Bay Area Transit Systems Continue To Expand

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November 14, 2016

By Steffen Kammerer, Senior Vice President, JLL

A recent report issued by the Northern California JLL research team suggests that investors looking for the best opportunities in the San Francisco Bay Area office sector would do well to “get on the train.”

“Tenant migration along the rail spreads outwards most notably from San Francisco and Palo Alto.  Submarkets adjacent to these markets have recorded the most demand in the current cycle,” the report says.


Public Transportation Usage Steadily Increasing

The Bay Area is one of the most traffic congested areas in the U.S. and companies locating in San Francisco and Silicon Valley face the challenge of accommodating a growing demographic within their workforces that eschews motor vehicles (unless they are used for ride-sharing).

Caltrain and BART ridership have witnessed steadily increasing ridership in the Bay Area over the last 20 years.  In 1997, annual BART ridership was a little more than 80 million; by 2015 that number had almost doubled to more than 150 million.  Last year, Caltrain ridership was almost 125 million, growing from a little more than 70 million in the mid-1990s.

Offices Near Transit Stations Highly Desirable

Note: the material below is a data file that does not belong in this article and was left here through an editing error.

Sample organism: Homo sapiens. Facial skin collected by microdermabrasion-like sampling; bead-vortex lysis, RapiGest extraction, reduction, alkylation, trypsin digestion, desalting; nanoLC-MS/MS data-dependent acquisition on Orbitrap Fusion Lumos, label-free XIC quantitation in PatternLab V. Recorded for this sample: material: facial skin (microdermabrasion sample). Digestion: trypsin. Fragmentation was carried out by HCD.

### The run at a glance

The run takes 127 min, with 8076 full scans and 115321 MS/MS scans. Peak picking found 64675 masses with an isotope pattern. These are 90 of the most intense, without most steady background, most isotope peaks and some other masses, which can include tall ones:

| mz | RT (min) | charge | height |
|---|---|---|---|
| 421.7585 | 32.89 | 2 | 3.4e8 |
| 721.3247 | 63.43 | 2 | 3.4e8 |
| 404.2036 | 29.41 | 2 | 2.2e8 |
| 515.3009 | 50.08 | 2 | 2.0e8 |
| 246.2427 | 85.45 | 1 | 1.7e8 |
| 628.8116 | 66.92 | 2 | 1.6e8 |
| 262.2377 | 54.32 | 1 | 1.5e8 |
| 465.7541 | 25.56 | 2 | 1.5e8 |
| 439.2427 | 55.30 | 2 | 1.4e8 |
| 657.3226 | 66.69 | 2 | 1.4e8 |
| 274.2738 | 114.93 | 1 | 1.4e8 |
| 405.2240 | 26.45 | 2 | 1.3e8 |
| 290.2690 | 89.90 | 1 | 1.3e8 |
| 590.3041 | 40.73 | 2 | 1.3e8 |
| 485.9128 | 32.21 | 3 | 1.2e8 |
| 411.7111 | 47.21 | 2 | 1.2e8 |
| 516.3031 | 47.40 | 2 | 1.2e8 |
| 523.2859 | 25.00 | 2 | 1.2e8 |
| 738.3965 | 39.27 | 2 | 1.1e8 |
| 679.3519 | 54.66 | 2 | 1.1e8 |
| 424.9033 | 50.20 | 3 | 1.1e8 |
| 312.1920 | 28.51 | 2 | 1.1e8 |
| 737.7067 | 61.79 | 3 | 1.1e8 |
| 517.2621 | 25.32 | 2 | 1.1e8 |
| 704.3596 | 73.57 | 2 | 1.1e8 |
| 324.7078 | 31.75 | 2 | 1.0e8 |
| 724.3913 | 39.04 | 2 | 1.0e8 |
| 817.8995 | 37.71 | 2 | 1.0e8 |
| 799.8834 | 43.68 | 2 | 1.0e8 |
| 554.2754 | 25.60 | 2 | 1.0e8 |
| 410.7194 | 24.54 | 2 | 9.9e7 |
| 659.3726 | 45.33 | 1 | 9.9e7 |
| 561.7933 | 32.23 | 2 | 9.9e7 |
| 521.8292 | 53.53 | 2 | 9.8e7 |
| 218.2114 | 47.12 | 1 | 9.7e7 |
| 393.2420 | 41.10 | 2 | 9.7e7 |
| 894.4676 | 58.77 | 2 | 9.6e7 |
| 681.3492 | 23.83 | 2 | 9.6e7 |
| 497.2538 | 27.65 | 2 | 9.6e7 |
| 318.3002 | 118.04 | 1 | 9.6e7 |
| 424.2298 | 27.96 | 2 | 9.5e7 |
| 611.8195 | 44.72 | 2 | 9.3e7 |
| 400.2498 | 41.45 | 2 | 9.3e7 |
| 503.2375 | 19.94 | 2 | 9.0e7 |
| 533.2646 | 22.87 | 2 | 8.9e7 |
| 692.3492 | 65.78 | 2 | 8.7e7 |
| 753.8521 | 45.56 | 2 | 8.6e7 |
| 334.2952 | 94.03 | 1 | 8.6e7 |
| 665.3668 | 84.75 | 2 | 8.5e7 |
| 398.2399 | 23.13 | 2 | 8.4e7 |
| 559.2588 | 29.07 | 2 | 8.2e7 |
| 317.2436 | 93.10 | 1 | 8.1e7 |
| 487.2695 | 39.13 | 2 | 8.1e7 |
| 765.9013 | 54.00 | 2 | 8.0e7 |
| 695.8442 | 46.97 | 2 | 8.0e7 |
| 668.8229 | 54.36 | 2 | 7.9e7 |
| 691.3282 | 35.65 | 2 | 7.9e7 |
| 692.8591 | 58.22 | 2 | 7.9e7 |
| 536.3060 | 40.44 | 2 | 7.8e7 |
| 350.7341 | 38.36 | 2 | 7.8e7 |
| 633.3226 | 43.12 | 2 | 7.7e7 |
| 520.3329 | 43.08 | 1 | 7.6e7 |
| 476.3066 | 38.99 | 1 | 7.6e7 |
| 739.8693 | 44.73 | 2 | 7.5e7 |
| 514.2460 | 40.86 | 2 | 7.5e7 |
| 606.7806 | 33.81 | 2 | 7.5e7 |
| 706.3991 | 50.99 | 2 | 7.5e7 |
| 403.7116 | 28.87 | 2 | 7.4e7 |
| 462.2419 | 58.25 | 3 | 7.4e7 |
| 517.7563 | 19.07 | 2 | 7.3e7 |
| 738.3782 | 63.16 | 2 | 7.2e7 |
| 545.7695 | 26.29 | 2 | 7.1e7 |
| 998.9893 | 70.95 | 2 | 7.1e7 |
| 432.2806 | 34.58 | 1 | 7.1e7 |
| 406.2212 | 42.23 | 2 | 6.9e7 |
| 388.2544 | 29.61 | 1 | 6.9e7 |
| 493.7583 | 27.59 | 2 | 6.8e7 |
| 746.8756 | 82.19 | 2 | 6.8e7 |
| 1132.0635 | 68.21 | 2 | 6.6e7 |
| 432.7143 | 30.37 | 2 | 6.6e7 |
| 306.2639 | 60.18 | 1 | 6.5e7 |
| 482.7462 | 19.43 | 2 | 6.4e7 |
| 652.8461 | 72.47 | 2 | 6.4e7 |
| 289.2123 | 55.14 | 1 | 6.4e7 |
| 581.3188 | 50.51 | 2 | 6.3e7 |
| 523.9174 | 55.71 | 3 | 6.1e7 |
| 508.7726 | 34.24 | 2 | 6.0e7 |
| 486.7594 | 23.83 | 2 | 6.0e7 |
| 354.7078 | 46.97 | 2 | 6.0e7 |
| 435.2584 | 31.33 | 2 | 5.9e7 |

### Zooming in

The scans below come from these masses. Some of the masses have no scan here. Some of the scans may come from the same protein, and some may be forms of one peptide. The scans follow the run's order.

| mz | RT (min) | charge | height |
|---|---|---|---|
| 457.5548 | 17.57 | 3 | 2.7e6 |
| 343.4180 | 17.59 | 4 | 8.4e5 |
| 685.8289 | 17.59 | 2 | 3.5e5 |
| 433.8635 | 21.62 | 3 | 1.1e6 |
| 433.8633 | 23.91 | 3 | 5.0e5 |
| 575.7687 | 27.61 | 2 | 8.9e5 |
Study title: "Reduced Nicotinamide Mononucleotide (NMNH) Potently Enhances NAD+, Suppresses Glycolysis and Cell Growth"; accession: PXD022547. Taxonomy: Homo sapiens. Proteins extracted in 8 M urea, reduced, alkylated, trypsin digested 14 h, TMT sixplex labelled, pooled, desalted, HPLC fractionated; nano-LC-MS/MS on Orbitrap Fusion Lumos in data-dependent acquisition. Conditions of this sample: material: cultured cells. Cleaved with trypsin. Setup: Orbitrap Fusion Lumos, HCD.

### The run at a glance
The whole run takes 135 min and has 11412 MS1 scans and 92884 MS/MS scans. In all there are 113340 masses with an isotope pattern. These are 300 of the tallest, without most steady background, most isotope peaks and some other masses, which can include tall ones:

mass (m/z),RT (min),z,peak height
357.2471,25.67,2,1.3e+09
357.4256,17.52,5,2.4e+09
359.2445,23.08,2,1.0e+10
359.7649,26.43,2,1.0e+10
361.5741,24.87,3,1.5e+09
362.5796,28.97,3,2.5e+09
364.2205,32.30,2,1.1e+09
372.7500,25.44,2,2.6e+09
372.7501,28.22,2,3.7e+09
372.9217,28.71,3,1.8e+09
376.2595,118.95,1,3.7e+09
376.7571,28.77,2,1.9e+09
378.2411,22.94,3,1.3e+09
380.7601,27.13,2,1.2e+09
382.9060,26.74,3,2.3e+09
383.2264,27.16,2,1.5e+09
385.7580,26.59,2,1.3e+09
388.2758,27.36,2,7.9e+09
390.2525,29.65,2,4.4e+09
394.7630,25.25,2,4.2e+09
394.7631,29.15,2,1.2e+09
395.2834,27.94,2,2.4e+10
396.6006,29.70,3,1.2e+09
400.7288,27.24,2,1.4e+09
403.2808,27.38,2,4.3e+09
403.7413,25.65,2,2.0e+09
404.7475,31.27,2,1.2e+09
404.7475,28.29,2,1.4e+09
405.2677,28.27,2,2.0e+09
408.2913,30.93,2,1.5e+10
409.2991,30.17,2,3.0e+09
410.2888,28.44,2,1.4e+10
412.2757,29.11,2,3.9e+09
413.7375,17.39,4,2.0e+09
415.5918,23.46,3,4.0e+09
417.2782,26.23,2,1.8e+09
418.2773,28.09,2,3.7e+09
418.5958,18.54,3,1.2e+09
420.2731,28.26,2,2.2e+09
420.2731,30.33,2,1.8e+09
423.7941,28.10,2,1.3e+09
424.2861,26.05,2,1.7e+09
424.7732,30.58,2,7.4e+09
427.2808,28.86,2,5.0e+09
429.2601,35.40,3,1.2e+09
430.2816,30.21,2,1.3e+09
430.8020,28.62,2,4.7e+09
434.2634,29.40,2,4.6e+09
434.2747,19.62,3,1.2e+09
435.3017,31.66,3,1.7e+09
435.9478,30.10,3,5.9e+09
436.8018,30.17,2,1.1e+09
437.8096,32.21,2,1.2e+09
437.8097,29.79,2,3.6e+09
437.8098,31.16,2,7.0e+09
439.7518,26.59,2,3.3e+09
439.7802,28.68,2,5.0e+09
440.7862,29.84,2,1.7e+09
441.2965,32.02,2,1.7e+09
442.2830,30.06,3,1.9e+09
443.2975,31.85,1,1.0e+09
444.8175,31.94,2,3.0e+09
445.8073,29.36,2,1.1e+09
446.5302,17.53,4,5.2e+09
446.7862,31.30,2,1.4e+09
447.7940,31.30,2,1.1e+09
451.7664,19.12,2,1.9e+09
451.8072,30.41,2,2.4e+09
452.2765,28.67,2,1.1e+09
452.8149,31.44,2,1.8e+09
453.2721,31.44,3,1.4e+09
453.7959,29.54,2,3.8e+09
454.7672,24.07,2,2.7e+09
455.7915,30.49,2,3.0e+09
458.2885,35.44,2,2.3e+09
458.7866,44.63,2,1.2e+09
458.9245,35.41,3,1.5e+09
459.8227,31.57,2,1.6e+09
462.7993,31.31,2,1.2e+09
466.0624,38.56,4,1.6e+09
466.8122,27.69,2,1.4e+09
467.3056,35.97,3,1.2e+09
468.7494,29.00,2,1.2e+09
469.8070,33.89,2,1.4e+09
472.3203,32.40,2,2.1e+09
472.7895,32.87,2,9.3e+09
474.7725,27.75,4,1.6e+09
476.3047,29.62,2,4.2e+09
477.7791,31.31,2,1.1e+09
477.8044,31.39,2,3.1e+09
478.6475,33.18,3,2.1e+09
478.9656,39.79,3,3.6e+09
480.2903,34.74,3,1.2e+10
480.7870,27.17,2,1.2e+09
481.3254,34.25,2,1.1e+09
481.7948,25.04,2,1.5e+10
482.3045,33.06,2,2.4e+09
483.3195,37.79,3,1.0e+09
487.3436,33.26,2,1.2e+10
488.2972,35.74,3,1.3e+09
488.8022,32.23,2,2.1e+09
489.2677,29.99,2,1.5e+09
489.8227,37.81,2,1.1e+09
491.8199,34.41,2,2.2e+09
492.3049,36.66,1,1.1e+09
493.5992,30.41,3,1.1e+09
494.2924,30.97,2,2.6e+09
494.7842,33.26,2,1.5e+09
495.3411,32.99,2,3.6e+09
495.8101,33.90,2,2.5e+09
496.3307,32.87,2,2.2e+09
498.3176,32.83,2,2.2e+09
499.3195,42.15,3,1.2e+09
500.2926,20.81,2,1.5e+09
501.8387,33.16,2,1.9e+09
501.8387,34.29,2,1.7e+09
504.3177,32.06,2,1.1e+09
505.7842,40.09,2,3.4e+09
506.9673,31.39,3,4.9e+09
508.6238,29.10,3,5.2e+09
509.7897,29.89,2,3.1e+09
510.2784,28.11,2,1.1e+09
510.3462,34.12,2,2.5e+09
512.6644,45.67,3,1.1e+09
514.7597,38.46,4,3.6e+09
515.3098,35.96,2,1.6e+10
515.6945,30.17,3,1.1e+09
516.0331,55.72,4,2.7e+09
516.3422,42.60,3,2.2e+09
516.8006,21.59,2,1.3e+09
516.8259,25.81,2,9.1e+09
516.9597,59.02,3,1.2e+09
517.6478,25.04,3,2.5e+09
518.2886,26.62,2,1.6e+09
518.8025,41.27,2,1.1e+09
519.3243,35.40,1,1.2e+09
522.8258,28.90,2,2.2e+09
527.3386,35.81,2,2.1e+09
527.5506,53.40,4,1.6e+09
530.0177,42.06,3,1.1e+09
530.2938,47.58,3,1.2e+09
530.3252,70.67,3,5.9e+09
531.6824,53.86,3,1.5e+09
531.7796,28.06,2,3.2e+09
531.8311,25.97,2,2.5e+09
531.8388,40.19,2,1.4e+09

Not surprisingly, office assets within walking distance of BART and Caltrain stations have risen in their appeal among key occupiers. Rents at properties close to train stations command a 30 percent premium over assets in drive-to-rail markets and, on average, tend to have vacancy rates about three percentage points lower, according to our JLL research.

Existing Bay Area Transit Systems Expand

Significant expansion of the Bay Area’s train infrastructure is on the way.  In Emeryville, a project to expand the city’s Amtrak/Capitol Corridor station at 5858 Horton Street is underway as part of a ground up office/research development.  The station – which was built in 1994 in an innovative public-private partnership between Wareham Development and the city – is the midpoint in the Capitol Corridor connecting Sacramento and San Jose and is the western terminus for Amtrak’s California Zephyr service connecting the Bay Area to Chicago and the East Coast. BART is in the process of extending service in Silicon Valley and to growing residential areas in eastern Contra Costa County.  In May, the California High Speed Rail Authority announced it would begin the Environment Impact Report (EIR) process for a 51-mile shared track system with Caltrain, making high-speed rail available between downtown San Francisco and San Jose.

Infrastructure investments such as these will create additional development opportunities for office developers looking to create transit-oriented projects that appeal to a wide range of tenants.

Read the full 2016 Bay Area Transportation Outlook report here, or visit

About the author:



Steffen Kammerer is a Senior Vice President and office space expert at JLL in Silicon Valley, specializing in site selection and lease negotiations for commercial real estate clients. His well-developed understanding of emerging technologies in the local market give him a unique perspective on critical principles that must be incorporated into transactions. 

Contact Steffen directly by phone at 650-480-2214 or via email at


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